I recently had the opportunity to spend a few days in Barrow, Alaska, which is a really fascinating place in a whole bunch of ways. It’s certainly unlike any other place I’ve ever seen, either in Alaska or outside it. The coexistence of a vigorous tradition of subsistence whaling with a huge influx of money from the North Slope oil fields, combined with the presence of numerous scientists and other researchers stationed at the former Naval Arctic Research Laboratory (NARL) gives the place a mixture of cultures and perspectives that I’m pretty sure doesn’t exist anywhere else in the world. The unpaved streets and rough wooden facades of the buildings in Barrow belie the extremely sophisticated infrastructure supporting them.
The modern community of Barrow descends from the ancient Inupiat village known as Utqiagvik (also known as Ukpiagvik), and a portion of the old village is still visible as ruins within the modern city. There’s not much to see except a series of low mounds representing old houses, but some of the mounds still have bits of the whale bone supports of the houses protruding, which is interesting. Much of Utqiagvik has been excavated, and an interesting article by Georgeanne Lewis Reynolds published in 1995 explains some of the lessons learned for archaeology more generally from the excavations at this site. Reynold’s approach falls within the “behavioral archaeology” school established by Michael Schiffer at the University of Arizona, which emphasizes the “formation processes” that lead to the archaeological record as it uncovered in excavations. The basic idea behind this is that what we see in a site when it is excavated is usually not a “snapshot” of daily life at a given moment in the past, a la Pompeii; instead, it is usually a sort of palimpsest of a variety of activities in a given location over time, further complicated by natural processes that occurred after the final human use of the site that serve to further obscure human activities. This general area of study is known within archaeology by the term “taphonomy” (itself taken from paleontology), although Reynolds does not use this term in her article.
As Reynolds points out, these natural processes are particularly important in the Arctic, where freeze-thaw cycles lead to major movements of soil layers and associated artifacts, coastal erosion destroys significant parts of sites like Utqiagvik located on coastal bluffs, and the sudden movement of large blocks of ice onto the bluff top, known in Inupiaq as ivu, can catastrophically destroy anything in the ice’s path. One famous ivu at Utqiagvik appears to have killed the well-known “frozen family” at Mound 44, preserving in place a Pompeii-like scene of domestic life that has provided details of ancient domestic life not generally available, but at the cost of also destroying much other evidence about the house on account of its destructive nature.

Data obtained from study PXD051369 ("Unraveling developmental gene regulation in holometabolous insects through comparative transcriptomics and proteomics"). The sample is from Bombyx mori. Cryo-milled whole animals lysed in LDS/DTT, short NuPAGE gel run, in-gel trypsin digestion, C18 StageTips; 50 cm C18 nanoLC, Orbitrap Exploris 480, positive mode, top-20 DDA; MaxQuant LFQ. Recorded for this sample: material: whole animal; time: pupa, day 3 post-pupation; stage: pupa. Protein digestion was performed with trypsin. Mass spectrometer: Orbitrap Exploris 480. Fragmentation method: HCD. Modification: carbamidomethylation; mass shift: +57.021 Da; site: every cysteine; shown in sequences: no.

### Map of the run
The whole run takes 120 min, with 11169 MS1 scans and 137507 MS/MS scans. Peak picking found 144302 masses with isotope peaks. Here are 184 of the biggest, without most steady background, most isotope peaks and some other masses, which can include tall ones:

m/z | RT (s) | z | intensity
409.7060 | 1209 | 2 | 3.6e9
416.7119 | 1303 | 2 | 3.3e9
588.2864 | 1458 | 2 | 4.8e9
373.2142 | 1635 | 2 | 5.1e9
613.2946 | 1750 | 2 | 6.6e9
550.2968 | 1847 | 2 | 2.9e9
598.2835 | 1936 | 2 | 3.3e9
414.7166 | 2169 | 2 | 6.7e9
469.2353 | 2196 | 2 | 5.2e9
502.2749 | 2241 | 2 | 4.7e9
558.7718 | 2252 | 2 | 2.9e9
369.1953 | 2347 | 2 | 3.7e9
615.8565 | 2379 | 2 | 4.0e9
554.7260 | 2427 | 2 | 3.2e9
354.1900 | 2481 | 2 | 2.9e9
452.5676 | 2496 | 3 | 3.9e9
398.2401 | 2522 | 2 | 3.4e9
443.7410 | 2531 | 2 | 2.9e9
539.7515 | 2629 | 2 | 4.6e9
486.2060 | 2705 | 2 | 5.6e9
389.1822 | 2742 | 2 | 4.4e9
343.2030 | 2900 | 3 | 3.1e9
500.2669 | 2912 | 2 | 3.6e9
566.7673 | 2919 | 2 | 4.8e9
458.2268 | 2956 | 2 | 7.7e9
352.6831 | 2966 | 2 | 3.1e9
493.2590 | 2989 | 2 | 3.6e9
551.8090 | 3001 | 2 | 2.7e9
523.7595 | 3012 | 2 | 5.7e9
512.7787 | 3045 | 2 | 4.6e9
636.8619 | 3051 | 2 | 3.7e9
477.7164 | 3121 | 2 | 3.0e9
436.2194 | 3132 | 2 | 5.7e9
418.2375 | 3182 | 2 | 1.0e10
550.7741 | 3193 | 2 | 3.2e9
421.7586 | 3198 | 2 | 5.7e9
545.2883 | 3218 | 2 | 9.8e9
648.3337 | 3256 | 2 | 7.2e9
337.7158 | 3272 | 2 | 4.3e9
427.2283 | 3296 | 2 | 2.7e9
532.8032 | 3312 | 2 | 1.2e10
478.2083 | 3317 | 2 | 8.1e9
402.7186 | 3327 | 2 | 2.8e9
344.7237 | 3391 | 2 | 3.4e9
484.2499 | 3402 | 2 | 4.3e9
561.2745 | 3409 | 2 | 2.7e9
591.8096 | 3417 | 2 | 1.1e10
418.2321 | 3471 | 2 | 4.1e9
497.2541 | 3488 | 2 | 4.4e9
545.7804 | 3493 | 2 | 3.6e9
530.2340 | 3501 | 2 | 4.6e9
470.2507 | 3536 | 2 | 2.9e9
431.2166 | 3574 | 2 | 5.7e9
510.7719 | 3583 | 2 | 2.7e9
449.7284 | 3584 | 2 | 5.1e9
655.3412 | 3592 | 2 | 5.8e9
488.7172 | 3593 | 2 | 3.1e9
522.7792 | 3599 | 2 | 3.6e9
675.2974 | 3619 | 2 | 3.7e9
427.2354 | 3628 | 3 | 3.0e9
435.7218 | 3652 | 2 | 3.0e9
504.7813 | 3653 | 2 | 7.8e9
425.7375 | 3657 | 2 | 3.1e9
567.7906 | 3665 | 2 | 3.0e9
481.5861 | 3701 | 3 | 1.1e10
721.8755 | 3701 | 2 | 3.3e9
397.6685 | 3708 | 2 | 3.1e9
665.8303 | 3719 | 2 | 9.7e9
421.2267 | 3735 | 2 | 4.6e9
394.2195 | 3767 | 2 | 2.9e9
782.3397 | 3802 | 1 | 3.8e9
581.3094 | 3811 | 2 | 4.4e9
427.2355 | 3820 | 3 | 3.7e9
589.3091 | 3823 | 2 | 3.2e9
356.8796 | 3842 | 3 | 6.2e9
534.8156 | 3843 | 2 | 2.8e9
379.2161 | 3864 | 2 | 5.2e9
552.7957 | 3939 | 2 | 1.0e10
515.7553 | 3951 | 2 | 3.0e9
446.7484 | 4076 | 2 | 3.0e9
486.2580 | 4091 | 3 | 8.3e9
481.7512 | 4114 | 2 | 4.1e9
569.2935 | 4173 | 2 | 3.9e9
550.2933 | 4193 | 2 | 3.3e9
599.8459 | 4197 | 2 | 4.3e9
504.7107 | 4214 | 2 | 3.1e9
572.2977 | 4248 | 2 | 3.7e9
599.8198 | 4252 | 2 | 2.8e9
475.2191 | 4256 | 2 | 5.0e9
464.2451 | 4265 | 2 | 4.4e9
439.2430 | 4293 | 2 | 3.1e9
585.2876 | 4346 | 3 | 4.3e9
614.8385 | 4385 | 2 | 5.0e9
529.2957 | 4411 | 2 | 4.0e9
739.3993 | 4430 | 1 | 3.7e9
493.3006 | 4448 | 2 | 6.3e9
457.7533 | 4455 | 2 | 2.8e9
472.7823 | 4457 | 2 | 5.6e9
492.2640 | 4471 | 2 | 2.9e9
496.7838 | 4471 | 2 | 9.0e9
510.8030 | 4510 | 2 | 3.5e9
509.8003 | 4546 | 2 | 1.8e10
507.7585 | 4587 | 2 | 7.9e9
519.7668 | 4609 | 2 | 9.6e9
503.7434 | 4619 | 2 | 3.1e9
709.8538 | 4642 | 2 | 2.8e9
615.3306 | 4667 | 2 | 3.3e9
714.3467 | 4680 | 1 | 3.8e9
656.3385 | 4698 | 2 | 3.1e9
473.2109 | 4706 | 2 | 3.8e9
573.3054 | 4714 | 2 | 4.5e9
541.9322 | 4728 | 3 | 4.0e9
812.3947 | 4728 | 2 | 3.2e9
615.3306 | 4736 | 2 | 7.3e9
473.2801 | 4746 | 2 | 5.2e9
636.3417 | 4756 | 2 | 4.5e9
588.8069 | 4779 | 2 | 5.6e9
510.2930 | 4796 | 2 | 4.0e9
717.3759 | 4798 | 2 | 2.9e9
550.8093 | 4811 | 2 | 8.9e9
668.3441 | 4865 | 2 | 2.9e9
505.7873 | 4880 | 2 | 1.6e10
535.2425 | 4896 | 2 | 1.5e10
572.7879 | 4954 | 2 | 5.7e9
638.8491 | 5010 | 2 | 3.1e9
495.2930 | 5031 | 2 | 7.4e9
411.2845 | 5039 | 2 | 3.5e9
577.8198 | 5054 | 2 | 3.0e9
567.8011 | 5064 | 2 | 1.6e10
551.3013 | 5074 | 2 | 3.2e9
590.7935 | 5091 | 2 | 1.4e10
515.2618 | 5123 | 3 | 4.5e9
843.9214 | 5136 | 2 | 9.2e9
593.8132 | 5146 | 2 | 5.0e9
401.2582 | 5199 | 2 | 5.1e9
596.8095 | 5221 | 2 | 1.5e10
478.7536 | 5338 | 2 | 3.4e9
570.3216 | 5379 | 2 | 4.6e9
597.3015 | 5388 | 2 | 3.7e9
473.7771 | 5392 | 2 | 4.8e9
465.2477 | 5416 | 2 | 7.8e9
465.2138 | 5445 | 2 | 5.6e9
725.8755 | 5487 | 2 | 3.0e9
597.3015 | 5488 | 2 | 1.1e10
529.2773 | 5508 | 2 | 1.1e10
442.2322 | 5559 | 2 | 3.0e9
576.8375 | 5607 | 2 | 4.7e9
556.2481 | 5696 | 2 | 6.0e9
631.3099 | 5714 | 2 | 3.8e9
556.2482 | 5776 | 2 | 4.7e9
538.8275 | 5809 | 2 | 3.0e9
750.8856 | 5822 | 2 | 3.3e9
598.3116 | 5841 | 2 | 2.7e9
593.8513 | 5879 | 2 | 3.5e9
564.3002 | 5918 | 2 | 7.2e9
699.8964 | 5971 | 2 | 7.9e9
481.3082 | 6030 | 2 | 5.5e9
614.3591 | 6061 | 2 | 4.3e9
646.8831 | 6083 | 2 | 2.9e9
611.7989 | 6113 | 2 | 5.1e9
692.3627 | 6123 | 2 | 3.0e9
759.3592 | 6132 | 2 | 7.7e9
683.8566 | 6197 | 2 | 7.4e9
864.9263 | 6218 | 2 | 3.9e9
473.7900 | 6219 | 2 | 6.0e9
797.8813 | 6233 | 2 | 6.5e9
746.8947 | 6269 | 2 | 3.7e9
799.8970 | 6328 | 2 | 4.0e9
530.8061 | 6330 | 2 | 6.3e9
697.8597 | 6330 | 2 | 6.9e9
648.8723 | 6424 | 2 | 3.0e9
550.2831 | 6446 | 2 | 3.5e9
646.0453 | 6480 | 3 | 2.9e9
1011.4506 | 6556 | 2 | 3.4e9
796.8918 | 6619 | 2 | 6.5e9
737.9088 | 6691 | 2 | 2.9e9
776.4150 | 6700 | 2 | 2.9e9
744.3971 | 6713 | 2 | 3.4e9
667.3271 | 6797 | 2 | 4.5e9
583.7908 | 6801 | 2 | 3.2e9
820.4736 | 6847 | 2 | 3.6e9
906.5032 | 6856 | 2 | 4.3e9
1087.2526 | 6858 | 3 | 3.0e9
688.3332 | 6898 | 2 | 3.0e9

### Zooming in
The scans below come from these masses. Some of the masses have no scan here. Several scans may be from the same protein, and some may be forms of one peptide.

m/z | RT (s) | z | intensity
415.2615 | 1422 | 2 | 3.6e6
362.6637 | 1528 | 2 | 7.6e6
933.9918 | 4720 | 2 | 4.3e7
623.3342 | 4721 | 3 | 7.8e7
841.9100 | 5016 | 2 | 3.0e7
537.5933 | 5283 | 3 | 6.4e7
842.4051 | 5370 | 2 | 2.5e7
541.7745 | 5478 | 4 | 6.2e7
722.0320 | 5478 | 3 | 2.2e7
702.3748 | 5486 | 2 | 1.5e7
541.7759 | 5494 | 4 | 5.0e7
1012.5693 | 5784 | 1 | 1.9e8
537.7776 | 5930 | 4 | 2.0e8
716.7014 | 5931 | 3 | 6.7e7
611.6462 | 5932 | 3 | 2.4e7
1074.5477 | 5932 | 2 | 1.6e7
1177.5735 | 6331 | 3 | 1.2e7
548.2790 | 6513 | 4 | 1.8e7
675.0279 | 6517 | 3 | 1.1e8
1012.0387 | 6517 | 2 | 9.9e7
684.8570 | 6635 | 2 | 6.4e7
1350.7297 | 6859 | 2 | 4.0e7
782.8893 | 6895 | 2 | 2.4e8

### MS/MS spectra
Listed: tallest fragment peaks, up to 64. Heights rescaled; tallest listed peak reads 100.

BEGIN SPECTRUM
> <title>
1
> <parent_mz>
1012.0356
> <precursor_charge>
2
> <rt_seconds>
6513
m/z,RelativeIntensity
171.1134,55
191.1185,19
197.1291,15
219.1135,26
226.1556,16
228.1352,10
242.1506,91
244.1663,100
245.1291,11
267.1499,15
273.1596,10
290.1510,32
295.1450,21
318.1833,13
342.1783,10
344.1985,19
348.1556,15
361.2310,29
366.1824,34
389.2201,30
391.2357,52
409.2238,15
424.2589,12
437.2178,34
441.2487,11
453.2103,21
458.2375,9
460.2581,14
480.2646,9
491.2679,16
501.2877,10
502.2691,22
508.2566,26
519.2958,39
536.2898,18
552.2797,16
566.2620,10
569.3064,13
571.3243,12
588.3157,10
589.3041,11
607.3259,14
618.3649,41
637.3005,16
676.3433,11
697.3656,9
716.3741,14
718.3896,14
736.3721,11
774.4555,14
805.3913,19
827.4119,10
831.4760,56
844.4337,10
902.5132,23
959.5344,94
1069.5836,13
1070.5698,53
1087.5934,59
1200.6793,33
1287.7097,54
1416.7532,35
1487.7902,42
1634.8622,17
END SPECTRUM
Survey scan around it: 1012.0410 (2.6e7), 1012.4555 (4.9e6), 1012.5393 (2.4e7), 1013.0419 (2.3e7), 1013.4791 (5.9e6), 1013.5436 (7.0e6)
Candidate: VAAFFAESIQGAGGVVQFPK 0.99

As for cultural formation processes, Reynolds identifies abandonment and reuse of structures as the main processes that can be detected at Utqiagvik. Many house mounds were abandoned, with most of the usable artifacts and bulding materials in them either taken away by the inhabitants who left or scavenged later by others, with the result that few conclusions about specific uses of space within the structures can be made. Some of these were later reused, which adds additional complications to interpretation.
Ultimately, Reynolds concludes that formation processes are more easily determined at sites like this at the level of architectural units (i.e., houses), rather than at the level of individual artifacts. All the formation processes she describes have a tendency to move artifacts away from their original locations where they were used, meaning that few conclusions about artifact use or social practices can be made from the locations where artifacts were excavated. The overall assemblage of artifacts from a given structure is a more reliable guide to the use of that structure in general, although even here processes such as abandonment and reuse complicates the picture for any given time period.
This may all seem fairly obvious, but it actually constitutes a fairly strong critique of the influential approach to archaeological inference promoted most famously by Lewis Binford, whose “processual” approach (part of the “New Archaeology” he and others spearheaded in the 1960s) depends crucially on the ability of archaeologists to draw wide-ranging conclusions about prehistoric societies based in part on the distribution of artifacts in excavated sites. Schiffer’s focus on the ways the archaeological record was actually formed is an important reality check on this approach, emphasizing that these sorts of conclusions can really only be made when certain specific conditions obtain. Reynolds’s paper serves largely to apply this general approach to the exceptionally complicated situation in the Arctic, where things are not necessarily as they seem.